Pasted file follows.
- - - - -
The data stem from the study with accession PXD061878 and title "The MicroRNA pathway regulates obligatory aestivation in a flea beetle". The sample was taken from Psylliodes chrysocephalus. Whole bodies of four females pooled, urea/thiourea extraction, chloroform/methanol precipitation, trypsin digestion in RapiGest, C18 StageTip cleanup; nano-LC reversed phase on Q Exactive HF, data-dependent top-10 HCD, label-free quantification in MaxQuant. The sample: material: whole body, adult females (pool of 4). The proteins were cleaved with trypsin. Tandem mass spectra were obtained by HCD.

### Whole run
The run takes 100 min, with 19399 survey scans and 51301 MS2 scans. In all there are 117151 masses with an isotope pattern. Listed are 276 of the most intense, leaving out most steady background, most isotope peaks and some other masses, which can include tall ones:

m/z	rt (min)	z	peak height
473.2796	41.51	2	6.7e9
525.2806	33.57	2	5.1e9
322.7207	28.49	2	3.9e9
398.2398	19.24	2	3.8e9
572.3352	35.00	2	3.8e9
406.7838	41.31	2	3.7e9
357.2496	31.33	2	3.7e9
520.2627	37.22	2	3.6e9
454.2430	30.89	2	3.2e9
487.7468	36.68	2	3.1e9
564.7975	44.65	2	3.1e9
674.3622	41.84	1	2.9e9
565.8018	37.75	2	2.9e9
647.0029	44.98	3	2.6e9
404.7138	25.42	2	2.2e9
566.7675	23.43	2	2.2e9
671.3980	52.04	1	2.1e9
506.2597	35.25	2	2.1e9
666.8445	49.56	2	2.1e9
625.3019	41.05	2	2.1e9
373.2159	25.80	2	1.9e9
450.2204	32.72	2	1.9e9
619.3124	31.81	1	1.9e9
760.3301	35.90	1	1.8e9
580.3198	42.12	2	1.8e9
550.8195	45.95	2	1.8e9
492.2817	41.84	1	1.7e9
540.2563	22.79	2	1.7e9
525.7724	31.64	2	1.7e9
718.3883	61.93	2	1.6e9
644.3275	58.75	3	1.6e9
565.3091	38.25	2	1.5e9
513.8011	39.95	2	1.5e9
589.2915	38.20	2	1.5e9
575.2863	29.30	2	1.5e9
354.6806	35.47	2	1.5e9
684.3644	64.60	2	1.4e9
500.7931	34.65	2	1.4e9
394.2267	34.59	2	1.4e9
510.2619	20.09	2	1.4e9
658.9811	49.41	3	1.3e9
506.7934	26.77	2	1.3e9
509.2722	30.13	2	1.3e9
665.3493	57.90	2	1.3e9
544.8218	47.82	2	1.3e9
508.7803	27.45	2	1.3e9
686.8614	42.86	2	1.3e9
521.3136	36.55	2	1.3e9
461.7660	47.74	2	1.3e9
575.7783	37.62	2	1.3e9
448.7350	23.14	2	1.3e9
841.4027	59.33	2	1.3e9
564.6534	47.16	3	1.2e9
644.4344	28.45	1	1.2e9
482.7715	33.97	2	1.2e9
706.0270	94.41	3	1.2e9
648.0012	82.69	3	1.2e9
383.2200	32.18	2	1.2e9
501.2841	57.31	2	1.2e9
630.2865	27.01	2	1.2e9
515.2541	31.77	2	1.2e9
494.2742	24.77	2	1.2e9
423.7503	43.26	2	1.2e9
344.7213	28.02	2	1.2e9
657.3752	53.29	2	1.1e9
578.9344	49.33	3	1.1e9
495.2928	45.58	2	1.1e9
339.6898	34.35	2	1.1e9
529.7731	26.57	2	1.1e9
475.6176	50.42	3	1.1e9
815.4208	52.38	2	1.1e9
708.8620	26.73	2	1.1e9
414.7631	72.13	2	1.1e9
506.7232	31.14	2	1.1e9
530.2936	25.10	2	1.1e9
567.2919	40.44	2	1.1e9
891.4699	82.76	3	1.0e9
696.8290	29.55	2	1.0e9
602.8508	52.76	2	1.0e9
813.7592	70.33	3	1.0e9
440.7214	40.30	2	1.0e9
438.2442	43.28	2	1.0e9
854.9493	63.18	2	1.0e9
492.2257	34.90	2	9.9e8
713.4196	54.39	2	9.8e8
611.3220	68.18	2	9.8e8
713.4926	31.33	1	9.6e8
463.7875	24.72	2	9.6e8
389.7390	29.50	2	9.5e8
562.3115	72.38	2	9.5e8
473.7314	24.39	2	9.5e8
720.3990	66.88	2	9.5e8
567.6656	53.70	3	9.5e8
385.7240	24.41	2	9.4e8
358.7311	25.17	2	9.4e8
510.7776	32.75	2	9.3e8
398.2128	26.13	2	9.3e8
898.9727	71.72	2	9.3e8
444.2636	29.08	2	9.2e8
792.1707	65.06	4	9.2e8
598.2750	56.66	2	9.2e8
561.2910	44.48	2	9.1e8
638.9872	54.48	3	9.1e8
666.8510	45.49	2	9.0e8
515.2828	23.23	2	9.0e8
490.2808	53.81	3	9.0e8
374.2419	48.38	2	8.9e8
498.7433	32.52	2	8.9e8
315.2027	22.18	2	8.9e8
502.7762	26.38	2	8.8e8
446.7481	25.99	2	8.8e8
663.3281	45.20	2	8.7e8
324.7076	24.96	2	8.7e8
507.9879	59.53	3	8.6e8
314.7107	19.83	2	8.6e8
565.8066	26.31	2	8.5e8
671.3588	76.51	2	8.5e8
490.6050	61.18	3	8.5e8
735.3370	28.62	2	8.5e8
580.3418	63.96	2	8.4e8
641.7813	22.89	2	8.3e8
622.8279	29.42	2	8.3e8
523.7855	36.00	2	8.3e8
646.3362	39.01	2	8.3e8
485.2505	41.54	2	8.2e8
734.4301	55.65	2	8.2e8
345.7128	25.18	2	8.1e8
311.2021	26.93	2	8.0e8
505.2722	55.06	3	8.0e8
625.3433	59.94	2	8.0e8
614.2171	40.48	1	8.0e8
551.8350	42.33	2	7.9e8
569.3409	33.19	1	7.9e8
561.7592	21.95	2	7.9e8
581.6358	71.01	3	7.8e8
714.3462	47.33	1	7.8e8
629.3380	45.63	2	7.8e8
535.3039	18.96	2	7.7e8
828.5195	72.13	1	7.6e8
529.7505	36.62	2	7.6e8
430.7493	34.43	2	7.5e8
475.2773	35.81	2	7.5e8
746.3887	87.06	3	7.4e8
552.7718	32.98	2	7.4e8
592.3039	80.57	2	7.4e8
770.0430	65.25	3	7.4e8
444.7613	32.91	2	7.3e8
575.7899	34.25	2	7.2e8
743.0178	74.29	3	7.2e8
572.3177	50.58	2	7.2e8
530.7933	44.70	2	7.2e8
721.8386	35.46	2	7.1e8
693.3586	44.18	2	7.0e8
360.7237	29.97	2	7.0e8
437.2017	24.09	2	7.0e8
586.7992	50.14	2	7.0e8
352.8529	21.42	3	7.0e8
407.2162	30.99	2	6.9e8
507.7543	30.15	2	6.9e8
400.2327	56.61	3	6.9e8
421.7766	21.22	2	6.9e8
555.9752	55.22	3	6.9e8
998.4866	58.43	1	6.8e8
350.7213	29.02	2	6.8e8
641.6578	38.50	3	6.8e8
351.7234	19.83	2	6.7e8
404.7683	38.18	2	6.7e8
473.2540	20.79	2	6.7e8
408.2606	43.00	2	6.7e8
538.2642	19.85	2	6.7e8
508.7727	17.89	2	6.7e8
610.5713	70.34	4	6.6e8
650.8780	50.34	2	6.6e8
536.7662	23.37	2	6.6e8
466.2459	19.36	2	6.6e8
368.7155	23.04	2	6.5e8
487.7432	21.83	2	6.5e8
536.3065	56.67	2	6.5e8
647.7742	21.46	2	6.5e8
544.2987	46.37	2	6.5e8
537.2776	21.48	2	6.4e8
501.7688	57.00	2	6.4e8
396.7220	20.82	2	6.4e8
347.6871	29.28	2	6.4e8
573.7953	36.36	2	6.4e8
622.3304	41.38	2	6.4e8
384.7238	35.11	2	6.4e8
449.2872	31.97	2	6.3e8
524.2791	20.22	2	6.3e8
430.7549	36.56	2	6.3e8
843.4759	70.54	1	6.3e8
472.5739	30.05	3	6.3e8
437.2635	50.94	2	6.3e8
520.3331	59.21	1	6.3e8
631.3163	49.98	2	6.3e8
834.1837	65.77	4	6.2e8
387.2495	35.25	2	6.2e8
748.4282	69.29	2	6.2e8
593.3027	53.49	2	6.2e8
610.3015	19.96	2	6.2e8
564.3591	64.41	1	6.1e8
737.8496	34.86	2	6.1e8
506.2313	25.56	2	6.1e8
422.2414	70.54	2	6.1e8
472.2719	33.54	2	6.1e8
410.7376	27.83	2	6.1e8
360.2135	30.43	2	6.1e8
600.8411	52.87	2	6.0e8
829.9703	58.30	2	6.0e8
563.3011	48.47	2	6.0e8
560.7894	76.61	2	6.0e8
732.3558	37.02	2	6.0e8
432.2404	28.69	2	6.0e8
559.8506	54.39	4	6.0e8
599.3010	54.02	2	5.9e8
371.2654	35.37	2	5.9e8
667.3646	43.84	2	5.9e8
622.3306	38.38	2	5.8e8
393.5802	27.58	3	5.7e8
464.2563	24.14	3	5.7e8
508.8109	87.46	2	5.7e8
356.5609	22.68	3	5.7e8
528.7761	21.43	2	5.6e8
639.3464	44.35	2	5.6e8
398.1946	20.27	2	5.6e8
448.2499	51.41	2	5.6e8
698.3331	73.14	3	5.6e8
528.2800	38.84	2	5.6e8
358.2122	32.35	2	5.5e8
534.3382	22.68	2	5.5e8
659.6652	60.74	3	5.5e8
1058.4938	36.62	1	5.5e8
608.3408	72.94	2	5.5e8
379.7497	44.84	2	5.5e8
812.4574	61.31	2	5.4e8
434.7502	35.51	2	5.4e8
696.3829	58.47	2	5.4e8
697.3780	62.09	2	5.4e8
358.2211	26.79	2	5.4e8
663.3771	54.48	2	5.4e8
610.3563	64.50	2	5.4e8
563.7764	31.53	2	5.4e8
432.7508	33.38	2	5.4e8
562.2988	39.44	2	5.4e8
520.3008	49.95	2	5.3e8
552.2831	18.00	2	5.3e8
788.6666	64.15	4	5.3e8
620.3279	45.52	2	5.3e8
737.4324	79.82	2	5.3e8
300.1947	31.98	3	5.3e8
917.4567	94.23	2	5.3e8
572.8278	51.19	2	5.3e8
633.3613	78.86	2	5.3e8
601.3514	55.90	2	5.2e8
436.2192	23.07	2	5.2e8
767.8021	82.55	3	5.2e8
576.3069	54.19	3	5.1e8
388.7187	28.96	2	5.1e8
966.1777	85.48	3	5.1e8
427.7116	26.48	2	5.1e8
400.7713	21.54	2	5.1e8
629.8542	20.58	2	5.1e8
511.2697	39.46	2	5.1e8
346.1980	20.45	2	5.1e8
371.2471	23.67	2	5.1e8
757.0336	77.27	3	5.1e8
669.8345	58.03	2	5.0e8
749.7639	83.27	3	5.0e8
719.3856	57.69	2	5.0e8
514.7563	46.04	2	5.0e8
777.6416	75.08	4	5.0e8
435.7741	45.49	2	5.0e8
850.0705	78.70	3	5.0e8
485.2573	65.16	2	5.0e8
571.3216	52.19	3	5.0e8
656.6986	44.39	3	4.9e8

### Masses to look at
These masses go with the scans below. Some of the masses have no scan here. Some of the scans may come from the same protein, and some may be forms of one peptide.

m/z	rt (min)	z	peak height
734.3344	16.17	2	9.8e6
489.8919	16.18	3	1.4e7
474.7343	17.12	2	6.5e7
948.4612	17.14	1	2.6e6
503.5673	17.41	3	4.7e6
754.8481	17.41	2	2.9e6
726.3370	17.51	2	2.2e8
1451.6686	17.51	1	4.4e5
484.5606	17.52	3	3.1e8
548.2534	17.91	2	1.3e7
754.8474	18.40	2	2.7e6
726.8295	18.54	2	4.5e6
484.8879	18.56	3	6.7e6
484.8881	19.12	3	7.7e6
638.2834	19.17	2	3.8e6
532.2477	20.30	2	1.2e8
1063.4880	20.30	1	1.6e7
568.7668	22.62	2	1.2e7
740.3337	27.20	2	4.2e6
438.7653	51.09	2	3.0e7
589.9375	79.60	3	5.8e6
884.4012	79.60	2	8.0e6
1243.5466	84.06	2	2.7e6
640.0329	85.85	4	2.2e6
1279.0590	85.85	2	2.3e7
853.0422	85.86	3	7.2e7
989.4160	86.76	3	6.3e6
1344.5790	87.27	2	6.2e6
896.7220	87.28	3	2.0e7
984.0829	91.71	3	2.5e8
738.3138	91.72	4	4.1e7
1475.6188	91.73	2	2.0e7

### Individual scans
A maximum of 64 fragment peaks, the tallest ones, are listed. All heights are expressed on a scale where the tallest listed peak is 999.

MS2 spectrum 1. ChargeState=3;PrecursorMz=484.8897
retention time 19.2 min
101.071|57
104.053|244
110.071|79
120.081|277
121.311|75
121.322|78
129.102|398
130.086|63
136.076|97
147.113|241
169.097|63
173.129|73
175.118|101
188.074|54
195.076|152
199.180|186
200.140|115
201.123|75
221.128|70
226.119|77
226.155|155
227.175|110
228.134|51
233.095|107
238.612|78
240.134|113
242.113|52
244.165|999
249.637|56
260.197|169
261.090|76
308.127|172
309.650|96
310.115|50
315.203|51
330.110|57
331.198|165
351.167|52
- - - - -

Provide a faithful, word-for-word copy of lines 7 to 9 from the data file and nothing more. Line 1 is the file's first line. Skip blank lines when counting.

322.7207	28.49	2	3.9e9
398.2398	19.24	2	3.8e9
572.3352	35.00	2	3.8e9